“Now that you did the Vega panels how about a retrospective on Gremlins — the ‘other’ sort of panel!”
So came the request from reader Ken Brodsky earlier this week. First off, I have to admit that I have a special place in my heart for AMC cars. My first car was a hand-me-down Javelin from my parents that became the first car I ever drove down the quarter-mile (at Orange County Int’l Raceway) and my first hot-rodding experience. I added a bigger carb and a better manifold, somehow shoe-horned in a set of headers, and had the Torqueflite tranny redone by Art Carr. I learned how to change the points and condenser (kids today are going “Huh?”) and how to bust my knuckles open on stubborn header bolts. I liked having something different and later became an official member of the National American Motors Drivers and Racers Association and flew their colors proudly during many a — ahem — clandestine midnight challenge. When the original 360-cid engine expired, I went out and got a 390-cid AMC engine out of an earlier model and bolted that it into the engine bay and had a real screamer.
So it didn’t take a lot of arm twisting to entertain Brodsky’s suggestion, although I expected it to be a short tale. Let’s face it, the Gremlin wasn’t that popular of a street car (in eight years, just 671,475 Gremlins were sold, an average of just 80,000 a year) and, apparently, an even less popular race car. I thought right away of the only Gremlin Funny Car I knew, Lou Azar’s Funny Gremlin and Wally Booth’s Pro Stocker, and my list kind of ended there.
A quick bit of automotive background: For all of its styling woes, the Gremlin should get credit as the first true U.S. compact car as AMC rushed to beat Ford’s Pinto and Chevy’s Vega to the punch (all trying to counter the popularity of the VW Beetle), but that didn’t stop Time magazine from naming the 1970 Gremlin one of the 50 Worst Cars of All Time a few years ago. The Gremlin essentially was an AMC Hornet with the back end clipped off to give it an overall length of 161.3 inches (just two inches longer than the Beetle).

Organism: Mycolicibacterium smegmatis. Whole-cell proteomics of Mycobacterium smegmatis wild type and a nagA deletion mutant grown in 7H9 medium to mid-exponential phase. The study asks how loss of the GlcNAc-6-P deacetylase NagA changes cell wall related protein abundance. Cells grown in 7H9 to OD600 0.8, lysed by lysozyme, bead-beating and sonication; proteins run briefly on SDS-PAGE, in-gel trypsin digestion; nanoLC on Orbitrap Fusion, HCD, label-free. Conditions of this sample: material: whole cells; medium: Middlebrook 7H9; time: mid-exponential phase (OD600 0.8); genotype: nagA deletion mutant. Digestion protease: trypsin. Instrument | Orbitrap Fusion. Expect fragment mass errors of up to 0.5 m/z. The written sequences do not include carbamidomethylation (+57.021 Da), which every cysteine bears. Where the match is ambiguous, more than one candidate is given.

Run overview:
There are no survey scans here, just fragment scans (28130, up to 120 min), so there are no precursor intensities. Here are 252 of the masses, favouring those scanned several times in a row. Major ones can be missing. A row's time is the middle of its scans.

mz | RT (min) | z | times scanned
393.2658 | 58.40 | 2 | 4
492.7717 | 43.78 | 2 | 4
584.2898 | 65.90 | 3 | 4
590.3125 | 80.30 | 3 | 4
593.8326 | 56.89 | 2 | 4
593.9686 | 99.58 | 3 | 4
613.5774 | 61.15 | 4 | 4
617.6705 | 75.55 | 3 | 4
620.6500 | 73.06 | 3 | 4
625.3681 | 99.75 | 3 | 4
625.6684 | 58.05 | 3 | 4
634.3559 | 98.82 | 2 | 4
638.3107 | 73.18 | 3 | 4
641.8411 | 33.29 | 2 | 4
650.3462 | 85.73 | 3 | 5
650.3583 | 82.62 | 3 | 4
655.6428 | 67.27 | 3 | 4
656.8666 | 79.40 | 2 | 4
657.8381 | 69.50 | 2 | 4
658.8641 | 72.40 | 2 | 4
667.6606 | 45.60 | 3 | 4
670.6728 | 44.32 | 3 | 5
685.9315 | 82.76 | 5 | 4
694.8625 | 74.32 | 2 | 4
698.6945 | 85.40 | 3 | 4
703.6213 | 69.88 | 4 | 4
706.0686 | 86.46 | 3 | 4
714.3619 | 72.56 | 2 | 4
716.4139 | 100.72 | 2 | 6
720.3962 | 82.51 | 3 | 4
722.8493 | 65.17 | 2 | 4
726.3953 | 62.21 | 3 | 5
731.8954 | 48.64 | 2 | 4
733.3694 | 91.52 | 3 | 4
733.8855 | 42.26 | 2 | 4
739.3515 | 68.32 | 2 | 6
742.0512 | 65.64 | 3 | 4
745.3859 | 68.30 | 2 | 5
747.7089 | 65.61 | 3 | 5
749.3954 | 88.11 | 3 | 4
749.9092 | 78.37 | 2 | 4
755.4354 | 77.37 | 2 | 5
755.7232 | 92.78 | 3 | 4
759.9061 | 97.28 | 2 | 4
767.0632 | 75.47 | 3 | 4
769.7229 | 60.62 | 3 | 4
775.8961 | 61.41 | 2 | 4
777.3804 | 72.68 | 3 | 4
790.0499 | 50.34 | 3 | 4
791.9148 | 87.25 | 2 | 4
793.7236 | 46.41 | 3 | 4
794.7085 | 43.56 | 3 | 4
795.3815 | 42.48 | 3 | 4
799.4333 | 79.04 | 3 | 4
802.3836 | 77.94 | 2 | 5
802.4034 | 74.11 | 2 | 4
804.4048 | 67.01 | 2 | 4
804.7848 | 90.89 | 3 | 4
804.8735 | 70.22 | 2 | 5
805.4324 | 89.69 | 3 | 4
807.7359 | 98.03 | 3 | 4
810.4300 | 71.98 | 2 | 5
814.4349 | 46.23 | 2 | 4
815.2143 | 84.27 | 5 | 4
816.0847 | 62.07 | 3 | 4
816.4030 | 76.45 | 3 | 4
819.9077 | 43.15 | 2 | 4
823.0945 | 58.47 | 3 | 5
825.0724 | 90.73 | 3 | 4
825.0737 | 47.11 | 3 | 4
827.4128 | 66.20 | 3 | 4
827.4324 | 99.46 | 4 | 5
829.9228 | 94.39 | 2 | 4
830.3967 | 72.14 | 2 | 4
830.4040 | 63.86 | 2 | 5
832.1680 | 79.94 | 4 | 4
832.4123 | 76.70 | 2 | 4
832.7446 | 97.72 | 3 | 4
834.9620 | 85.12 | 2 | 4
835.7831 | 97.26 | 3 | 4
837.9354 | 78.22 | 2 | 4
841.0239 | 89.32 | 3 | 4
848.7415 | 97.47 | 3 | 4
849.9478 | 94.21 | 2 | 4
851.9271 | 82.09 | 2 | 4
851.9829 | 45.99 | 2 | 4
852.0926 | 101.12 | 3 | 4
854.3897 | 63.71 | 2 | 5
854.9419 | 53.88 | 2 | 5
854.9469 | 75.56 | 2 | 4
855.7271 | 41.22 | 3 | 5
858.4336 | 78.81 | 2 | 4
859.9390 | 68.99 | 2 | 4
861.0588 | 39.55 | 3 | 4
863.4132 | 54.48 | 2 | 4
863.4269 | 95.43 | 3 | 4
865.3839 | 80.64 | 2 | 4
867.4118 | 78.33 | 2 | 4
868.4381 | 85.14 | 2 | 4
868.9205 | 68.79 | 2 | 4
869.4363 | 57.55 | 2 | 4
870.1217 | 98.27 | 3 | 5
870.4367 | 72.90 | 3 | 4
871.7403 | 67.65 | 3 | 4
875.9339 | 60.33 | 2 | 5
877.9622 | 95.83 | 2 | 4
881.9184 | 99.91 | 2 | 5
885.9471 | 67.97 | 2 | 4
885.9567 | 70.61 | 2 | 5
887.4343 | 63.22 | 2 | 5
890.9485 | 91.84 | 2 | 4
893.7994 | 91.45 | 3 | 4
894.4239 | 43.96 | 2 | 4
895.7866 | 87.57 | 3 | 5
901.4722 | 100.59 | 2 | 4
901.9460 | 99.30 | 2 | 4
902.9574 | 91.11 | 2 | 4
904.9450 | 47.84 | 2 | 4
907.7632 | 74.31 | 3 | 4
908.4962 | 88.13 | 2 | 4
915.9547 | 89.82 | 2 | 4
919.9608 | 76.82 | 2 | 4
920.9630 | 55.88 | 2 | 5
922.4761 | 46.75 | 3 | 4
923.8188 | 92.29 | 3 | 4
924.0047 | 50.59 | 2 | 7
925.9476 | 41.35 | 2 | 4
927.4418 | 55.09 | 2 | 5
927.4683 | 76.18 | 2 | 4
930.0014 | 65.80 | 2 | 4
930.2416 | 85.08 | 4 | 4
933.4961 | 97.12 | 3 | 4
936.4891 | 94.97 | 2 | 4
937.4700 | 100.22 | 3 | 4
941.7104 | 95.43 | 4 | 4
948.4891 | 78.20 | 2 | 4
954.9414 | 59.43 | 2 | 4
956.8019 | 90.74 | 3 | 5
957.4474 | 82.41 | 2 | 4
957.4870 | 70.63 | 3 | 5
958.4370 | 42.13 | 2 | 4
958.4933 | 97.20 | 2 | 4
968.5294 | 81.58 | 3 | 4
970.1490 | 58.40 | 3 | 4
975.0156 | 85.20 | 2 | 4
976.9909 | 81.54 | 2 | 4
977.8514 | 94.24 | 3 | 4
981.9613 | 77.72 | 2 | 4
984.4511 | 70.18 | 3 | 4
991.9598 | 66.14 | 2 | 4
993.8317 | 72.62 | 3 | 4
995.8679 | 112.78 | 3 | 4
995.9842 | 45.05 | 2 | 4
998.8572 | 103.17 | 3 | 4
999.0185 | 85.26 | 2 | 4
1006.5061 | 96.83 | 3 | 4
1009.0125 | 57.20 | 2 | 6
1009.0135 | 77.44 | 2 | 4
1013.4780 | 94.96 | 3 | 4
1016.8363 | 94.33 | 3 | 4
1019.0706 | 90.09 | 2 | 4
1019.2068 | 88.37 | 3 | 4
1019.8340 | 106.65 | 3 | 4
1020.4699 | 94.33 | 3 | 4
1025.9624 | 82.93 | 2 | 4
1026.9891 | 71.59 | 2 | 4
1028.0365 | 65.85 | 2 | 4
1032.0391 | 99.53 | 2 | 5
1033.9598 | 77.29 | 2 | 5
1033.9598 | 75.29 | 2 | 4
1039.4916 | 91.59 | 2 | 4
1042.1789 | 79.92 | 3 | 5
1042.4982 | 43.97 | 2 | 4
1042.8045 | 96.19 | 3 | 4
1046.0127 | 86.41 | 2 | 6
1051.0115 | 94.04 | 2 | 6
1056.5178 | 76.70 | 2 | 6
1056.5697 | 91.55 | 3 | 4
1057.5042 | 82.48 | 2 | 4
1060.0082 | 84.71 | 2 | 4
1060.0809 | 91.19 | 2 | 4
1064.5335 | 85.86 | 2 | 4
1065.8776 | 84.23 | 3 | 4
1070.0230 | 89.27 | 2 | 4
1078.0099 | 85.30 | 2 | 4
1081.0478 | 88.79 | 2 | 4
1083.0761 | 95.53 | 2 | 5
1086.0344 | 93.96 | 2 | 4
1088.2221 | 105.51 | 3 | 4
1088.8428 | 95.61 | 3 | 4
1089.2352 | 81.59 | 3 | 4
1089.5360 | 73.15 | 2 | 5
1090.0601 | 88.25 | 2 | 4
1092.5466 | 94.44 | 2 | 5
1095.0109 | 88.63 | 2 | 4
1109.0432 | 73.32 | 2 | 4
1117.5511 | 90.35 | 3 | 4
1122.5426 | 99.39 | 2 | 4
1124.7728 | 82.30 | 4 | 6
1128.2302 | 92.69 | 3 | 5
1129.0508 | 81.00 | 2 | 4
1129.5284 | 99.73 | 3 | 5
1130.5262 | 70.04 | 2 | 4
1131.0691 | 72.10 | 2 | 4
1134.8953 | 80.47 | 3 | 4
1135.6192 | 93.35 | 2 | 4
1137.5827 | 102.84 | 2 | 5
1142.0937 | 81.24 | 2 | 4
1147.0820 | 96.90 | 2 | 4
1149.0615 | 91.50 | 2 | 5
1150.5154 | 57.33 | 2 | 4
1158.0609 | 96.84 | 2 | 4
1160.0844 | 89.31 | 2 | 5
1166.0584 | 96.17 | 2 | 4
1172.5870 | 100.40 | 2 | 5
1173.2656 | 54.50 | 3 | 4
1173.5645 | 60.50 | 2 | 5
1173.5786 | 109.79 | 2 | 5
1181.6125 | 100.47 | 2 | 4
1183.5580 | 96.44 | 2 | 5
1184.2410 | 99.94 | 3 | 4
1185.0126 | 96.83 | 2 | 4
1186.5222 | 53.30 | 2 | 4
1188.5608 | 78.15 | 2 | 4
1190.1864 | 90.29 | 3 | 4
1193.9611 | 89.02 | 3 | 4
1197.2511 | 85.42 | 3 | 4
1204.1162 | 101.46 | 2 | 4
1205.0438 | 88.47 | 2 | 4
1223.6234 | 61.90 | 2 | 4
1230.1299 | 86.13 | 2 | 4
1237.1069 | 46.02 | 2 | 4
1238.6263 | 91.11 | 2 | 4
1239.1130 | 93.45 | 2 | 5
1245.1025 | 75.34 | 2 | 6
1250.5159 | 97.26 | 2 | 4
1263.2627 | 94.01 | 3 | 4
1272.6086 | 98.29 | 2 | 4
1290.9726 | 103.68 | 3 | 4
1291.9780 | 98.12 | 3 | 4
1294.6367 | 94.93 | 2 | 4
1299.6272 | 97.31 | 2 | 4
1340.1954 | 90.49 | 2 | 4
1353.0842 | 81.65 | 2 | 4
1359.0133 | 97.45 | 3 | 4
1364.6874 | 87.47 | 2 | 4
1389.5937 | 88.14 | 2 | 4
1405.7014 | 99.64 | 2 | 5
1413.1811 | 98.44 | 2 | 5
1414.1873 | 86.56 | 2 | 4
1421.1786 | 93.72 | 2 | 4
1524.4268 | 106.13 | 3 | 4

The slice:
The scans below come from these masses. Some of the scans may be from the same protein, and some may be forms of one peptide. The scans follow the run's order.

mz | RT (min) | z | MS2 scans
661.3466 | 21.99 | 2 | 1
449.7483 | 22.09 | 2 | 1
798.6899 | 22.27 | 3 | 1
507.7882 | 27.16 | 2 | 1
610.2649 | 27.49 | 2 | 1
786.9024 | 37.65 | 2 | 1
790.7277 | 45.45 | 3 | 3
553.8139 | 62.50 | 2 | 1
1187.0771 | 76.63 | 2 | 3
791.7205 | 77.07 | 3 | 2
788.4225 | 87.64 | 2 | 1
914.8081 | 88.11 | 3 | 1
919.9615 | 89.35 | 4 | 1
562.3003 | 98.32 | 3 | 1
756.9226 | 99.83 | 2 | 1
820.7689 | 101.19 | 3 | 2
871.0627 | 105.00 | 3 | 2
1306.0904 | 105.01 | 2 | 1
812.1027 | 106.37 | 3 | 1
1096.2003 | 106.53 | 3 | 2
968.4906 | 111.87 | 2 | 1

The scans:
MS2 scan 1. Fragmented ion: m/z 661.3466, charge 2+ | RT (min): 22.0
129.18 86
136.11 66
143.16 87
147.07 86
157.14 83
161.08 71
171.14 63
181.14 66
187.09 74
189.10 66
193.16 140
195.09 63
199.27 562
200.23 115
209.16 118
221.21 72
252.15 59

The truncated finish gave it the Kammback style similar to that of the Vega panel wagon but quite a bit less stylishly so (“one of the most curiously proportioned cars ever, with a long low snout, long front overhang, and a truncated tail, like the tail snapped off a salamander,” opined Pulitzer Prize-winning automotive critic Dan Neil for the Time article).
That didn’t stop either Azar or Booth from taking their Gremlins to the strip, though Azar admitted that his choice of body style was more for its match-race booking uniqueness.
Azar, who was based in Hialeah, Fla., looked high and low and finally a coast away for a Gremlin body before he came across Riviera Plastics in Garden Grove, Calif. Because the factory Gremlin had a wheelbase of just 96 inches, the body had to be stretched two full feet to fit the traditional 120-inch wheelbase of a Funny Car chassis, all of which was added to the hood area. Foy Gilmore built the car for Azar, and with its one-off nature, the car took almost a year to complete, and after Kenny Youngblood applied the Funny Gremlin lettering and stars-and-stripes motif, the car made its first runs in September 1971.
The car was powered by a 430-cid Chrysler Hemi, which Azar jokingly listed as “an experimental American Motors Hemi.” Although never one of the fastest cars out there, Azar did accomplish his goal of having a memorable and desired machine.
(Azar wasn’t the only one who really liked the Gremlin body style; Ed Lenarth, of Jeep Funny Car fame, planned to use one on the wild Mid-Winder sidewinder Funny Car he built, but the car, with Bob Hightower at the controls — and sans body — was heavily damaged in testing at Lions Drag Strip and a follow-up sidewinder dragster crashed at Irwindale Raceway, ending the project.) You can read more about the Mid-Winder in a column I wrote a few years ago here.